Red Duck Quacking
Sunday, August 15, 2010
Okay… new coaches, new system, new style and 14 rookies. All that against the nation’s #6 team (according to the preseason poll) and the defending ACC champions. Let’s just say that my wish-list for our scrimmage with Florida State was pretty modest. I was hoping we would play well and leave Tallahassee with our players believing that their new coaches aren’t idiots and that we were all on the right track. That’s what I was hoping.
Then there are those days where everything just comes up roses.
Let’s flash back…
Our bus left Athens at 9 A.M. Thursday. It was my first road trip as a Bulldog and because I must be livin’ right, my first Bulldog road trip lunch stop was at a Cracker Barrel somewhere in South Georgia. To know me is to know my unconditional love for the Barrel and all it stands for. The Barrel is the brass ring for road trip breakfasts and lunches, and let’s face it, the dinners aren’t too shabby either. Find me at the Barrel and you’ve found a happy poet.
The Cracker Barrel gift shop also provided our Monkey of the Day sightings with a stuffed animal and a greeting card. Are you a believer yet?
There’s been a recent addition to our team that bears mentioning. Monkeys aren’t the only animal we keep an eye out for. Since Steve’s ‘Look Like a Duck’ sermon, there has been a preponderance of duck sightings in our camp, but none more impressive than the ceramic one sent to us by Ashley Baker’s family. I’m not exactly sure of who turned the duck into a Bulldog duck, but that sucker sure looks good in bright red with the black ‘G’ on its back. When Ashley brought it on board there was no doubt that our new mascot would be a regular on these trips.
We rolled into Tallahassee around 3, checked into the hotel, then did a quick turn around and headed to FSU for a light training session. Our timing was impeccable. In Tallahassee even Mother Nature is a Seminole as just as our bus pulled up, so did the thick black clouds and one monster storm.
Before the rain actually began, Steve went to visit the office of FSU’s head coach Mark Krikorian. The rest of the team stayed on the bus. So when the rains came down with the fury of Zeus, there was a couple hundred yards of torrential downpour between Steve and our bus. Coach Krikorian was kind enough to lend Steve an umbrella. Of course the umbrella was garnet and gold and emblazoned with ‘FSU’ all over it. This went over particularly well with a bus full of loyal Bulldogs who insisted our driver not open the door, then began chanting, “Get off the bus! Get off the bus!”
Eventually they let Steve back on and we returned to our hotel. And as soon as we got to our rooms, the rain magically ceased to be. Funny how that works.
The weather held up nicely for us on Friday, as did the monkeys. First sighting at 8:30 A.M., TV cartoon.
We got in a light morning session, mainly to introduce a couple of corner kicks and do just enough possession to shake out the cobwebs. Then lunch at McCallister’s and before long we were on our way to Seminole Soccer Stadium to take the Dawgs out for a test drive.
If you’re new to my blogs, this is how pregame works: Steve speaks first, reviewing the tactics for the match. Then I follow with some words of motivation. Hopefully.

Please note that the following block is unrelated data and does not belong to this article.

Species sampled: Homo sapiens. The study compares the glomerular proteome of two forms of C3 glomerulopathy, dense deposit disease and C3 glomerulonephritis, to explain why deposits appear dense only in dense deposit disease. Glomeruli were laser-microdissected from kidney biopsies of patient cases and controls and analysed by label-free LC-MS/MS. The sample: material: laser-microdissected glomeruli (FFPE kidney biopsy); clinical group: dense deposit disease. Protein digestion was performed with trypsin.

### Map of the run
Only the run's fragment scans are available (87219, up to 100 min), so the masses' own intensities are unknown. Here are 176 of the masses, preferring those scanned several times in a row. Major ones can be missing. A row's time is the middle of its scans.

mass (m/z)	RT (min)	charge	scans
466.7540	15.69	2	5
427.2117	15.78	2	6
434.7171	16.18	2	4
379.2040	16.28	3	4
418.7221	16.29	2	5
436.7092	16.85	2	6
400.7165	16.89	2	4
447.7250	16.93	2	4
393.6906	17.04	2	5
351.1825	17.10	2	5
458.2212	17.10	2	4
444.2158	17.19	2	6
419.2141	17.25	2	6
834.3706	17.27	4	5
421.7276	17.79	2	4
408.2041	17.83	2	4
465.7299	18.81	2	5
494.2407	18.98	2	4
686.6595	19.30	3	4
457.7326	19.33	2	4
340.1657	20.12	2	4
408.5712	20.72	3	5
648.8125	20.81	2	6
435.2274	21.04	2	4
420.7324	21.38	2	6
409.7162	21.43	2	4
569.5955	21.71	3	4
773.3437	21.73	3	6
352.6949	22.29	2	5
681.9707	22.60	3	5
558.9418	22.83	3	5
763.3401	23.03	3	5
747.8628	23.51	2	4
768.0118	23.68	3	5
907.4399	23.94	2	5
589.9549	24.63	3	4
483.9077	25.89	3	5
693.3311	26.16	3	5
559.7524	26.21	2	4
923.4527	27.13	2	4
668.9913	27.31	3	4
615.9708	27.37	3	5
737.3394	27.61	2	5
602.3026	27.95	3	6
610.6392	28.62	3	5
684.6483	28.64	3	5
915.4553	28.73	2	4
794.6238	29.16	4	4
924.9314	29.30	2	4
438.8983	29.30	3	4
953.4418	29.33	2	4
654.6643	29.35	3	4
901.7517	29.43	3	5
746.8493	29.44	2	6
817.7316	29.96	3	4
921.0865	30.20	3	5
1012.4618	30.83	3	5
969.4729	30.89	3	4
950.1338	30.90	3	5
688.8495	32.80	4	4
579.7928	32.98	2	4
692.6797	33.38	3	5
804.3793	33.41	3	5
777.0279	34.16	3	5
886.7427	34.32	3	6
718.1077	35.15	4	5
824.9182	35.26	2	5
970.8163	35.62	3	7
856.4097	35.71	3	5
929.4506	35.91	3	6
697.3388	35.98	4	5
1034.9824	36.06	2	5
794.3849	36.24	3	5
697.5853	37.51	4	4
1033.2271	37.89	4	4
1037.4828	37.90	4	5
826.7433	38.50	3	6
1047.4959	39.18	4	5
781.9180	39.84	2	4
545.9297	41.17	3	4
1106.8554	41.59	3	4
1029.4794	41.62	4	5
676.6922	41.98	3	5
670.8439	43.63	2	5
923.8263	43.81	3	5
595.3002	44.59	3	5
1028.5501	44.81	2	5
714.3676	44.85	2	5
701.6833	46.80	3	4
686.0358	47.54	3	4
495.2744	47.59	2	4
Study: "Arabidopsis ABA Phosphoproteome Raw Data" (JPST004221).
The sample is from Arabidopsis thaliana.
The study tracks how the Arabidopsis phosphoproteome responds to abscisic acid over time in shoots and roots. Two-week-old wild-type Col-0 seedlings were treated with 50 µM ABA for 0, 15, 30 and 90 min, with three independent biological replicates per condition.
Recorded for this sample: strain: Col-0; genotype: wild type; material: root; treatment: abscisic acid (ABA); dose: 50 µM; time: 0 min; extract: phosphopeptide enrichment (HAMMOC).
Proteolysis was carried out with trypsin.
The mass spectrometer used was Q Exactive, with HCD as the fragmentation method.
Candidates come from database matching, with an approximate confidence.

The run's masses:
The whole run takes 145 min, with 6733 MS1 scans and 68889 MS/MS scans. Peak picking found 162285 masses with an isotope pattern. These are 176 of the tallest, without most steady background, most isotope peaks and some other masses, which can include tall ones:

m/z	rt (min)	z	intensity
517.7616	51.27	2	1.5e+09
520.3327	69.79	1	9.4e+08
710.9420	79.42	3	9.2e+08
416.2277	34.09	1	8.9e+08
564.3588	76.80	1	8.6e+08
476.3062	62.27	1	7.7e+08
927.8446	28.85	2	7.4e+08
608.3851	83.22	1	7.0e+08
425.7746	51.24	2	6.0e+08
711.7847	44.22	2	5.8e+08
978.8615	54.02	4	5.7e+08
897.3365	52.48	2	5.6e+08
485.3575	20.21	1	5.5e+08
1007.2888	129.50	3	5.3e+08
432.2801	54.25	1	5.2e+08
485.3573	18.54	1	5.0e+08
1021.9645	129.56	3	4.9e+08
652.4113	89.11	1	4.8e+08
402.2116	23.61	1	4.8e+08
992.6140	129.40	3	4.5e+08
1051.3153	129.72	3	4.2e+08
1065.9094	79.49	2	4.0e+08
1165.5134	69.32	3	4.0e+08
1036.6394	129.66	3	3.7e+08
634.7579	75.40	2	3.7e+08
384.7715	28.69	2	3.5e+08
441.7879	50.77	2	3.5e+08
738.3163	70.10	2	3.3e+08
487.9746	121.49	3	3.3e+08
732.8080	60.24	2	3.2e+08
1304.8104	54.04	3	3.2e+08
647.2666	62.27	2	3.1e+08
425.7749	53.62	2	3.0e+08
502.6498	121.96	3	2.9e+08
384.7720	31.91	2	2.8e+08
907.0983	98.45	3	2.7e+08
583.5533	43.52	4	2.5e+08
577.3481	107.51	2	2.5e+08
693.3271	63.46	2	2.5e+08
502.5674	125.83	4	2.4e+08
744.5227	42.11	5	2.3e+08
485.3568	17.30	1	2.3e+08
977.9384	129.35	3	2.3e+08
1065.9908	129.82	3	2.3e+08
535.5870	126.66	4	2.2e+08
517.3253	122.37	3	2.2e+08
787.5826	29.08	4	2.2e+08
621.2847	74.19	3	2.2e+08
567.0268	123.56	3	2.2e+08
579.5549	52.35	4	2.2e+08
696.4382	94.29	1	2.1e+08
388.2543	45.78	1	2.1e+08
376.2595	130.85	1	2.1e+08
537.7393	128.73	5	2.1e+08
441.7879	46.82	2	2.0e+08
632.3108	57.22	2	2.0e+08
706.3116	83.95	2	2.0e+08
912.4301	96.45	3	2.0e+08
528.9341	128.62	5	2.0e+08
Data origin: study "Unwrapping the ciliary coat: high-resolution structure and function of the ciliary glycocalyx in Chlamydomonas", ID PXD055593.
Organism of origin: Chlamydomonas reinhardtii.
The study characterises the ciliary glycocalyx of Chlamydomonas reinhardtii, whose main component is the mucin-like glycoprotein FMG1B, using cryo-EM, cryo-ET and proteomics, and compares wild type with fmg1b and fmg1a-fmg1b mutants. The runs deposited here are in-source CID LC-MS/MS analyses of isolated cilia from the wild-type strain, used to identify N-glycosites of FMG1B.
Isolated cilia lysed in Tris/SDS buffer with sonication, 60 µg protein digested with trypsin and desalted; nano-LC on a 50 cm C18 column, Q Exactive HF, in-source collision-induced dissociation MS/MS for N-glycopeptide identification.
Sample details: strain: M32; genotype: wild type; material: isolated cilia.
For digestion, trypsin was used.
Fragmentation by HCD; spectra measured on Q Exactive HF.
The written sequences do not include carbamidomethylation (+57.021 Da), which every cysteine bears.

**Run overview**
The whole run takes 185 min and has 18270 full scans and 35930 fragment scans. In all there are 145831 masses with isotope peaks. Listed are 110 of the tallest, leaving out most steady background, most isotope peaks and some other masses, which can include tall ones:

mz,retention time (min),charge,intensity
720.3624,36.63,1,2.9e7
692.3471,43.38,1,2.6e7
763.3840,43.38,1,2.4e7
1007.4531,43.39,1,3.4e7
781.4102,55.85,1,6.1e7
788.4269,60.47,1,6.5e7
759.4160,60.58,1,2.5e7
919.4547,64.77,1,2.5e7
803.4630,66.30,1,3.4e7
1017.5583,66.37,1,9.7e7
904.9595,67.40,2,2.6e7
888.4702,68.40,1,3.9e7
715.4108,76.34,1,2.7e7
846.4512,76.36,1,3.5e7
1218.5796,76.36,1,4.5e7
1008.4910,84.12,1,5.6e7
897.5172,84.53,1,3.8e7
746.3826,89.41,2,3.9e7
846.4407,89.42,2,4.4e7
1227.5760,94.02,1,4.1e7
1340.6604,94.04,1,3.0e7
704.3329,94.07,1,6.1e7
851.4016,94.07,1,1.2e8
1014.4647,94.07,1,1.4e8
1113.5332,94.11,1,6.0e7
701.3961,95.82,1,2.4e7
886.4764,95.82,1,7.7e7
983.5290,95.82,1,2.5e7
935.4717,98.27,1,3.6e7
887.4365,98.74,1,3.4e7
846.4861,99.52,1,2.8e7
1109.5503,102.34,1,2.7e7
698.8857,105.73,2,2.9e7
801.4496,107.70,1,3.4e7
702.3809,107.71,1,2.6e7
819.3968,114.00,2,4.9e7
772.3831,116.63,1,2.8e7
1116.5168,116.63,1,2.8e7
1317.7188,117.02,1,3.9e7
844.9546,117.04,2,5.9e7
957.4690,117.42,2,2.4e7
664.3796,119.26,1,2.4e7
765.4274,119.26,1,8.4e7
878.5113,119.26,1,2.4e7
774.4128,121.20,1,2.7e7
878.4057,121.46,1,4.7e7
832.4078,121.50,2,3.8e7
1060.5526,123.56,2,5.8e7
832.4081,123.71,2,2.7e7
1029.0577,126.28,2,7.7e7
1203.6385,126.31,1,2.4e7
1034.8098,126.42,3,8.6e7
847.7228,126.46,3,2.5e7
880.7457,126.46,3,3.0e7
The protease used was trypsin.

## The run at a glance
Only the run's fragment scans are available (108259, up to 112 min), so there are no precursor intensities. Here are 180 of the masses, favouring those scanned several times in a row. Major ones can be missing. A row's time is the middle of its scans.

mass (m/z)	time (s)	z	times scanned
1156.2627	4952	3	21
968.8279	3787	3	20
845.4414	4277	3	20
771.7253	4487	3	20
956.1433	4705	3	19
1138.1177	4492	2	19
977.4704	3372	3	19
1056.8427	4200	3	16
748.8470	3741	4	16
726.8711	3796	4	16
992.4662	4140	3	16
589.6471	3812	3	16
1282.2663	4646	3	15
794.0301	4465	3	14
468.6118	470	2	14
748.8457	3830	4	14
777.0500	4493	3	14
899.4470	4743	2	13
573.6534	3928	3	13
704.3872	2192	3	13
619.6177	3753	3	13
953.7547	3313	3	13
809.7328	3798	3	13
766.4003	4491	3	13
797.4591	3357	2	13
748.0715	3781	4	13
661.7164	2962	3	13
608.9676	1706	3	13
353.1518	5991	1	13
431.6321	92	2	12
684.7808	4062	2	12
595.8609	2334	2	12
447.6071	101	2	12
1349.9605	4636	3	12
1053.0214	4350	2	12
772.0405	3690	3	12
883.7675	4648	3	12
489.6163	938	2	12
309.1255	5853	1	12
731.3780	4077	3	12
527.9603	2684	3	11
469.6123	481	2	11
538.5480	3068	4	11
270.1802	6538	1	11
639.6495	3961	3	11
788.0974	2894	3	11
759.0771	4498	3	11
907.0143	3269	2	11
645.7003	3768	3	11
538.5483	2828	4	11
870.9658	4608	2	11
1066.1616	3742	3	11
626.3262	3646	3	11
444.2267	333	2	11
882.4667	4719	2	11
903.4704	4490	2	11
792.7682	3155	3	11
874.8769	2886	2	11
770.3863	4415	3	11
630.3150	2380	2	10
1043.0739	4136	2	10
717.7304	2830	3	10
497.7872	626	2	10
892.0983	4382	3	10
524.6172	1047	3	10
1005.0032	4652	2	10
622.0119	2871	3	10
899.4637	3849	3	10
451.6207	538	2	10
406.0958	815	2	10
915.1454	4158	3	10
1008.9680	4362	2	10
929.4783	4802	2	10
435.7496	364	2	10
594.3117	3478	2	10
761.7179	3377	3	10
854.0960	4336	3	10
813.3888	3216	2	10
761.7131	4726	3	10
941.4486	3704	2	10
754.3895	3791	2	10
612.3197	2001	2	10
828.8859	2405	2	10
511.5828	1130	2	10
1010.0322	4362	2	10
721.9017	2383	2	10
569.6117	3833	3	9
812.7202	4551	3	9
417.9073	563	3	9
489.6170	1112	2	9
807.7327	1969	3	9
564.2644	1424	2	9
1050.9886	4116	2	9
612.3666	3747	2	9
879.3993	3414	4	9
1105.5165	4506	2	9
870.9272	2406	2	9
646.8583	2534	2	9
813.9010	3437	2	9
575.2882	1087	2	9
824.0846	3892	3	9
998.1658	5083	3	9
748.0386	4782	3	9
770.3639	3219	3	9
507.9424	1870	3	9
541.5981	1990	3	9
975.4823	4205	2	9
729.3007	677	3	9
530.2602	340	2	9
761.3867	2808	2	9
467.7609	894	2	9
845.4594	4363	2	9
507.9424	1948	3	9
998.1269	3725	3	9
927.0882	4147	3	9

We had an agreement with FSU that neither team would produce scouting reports following the match, and that fit in nicely with my team talk. The coaches wouldn’t talk about the opponent after the game, so our players wouldn’t worry about them during the game. At least that was my hope.
When you play a team like Florida State, it’s easy to get star-struck by their recent accomplishments.
I wanted to extract their resume from our collective psyche. So the theme of my talk was very simple. This game was not about them. This game was about us. It was about taking what we’ve done in training and applying it against some live ammo. We’ve worked a lot on keeping the ball, organizing the runs of our forwards, and organizing our defense. We wanted to see our players apply what they’ve learned.
The other thing we’ve focused on is our pressure – its organization and its attitude. There’s only one way our pressure works, and that’s if we’re the aggressor. Regardless of how good FSU was supposed to be, we needed to take the game to them. And we did. Man, did we ever.
Apparently the past two preseason matches between UGA and FSU ended up in landslide Seminole victories by the score of 5-1. So imagine my delight when we nearly scored in the first minute, got behind them again a few minutes later, and basically put up a wall of pressure that the defending ACC champion struggled to negotiate. We were everywhere! It was like one big red swarm. We pressured relentlessly, turned the ‘Noles over up high and really took the game to them.
About ten minutes in I looked at Robin and she was just sitting there quietly with a grin on her face. She was enjoying the view, watching the Dawgs take it to this team that had whooped them in seasons past. Seeing her team’s new attitude made Robin happy. Not strictly for the team or the program, but for the girls.
We went to the half at 0-0. We were the better team in the first half, so we all figured that the Noles would ratchet up the pressure in the second half and things would level out. But as it turns out, we were actually even more dominant in the second stanza. FSU is a possession team and they enjoy making opponents chase. But they just couldn’t weave their way through the pressure we kept heaving on top of them.
FSU had one very good sustained attack in the second half and it resulted in a PK. I thought about yelling for our players to hunt for rebounds, but for whatever reason I decided against it. So what happens? Naturally Ashley plays it perfectly and makes the save while our players stay planted on the 18 yard line as the shooter finishes her own rebound. Doh!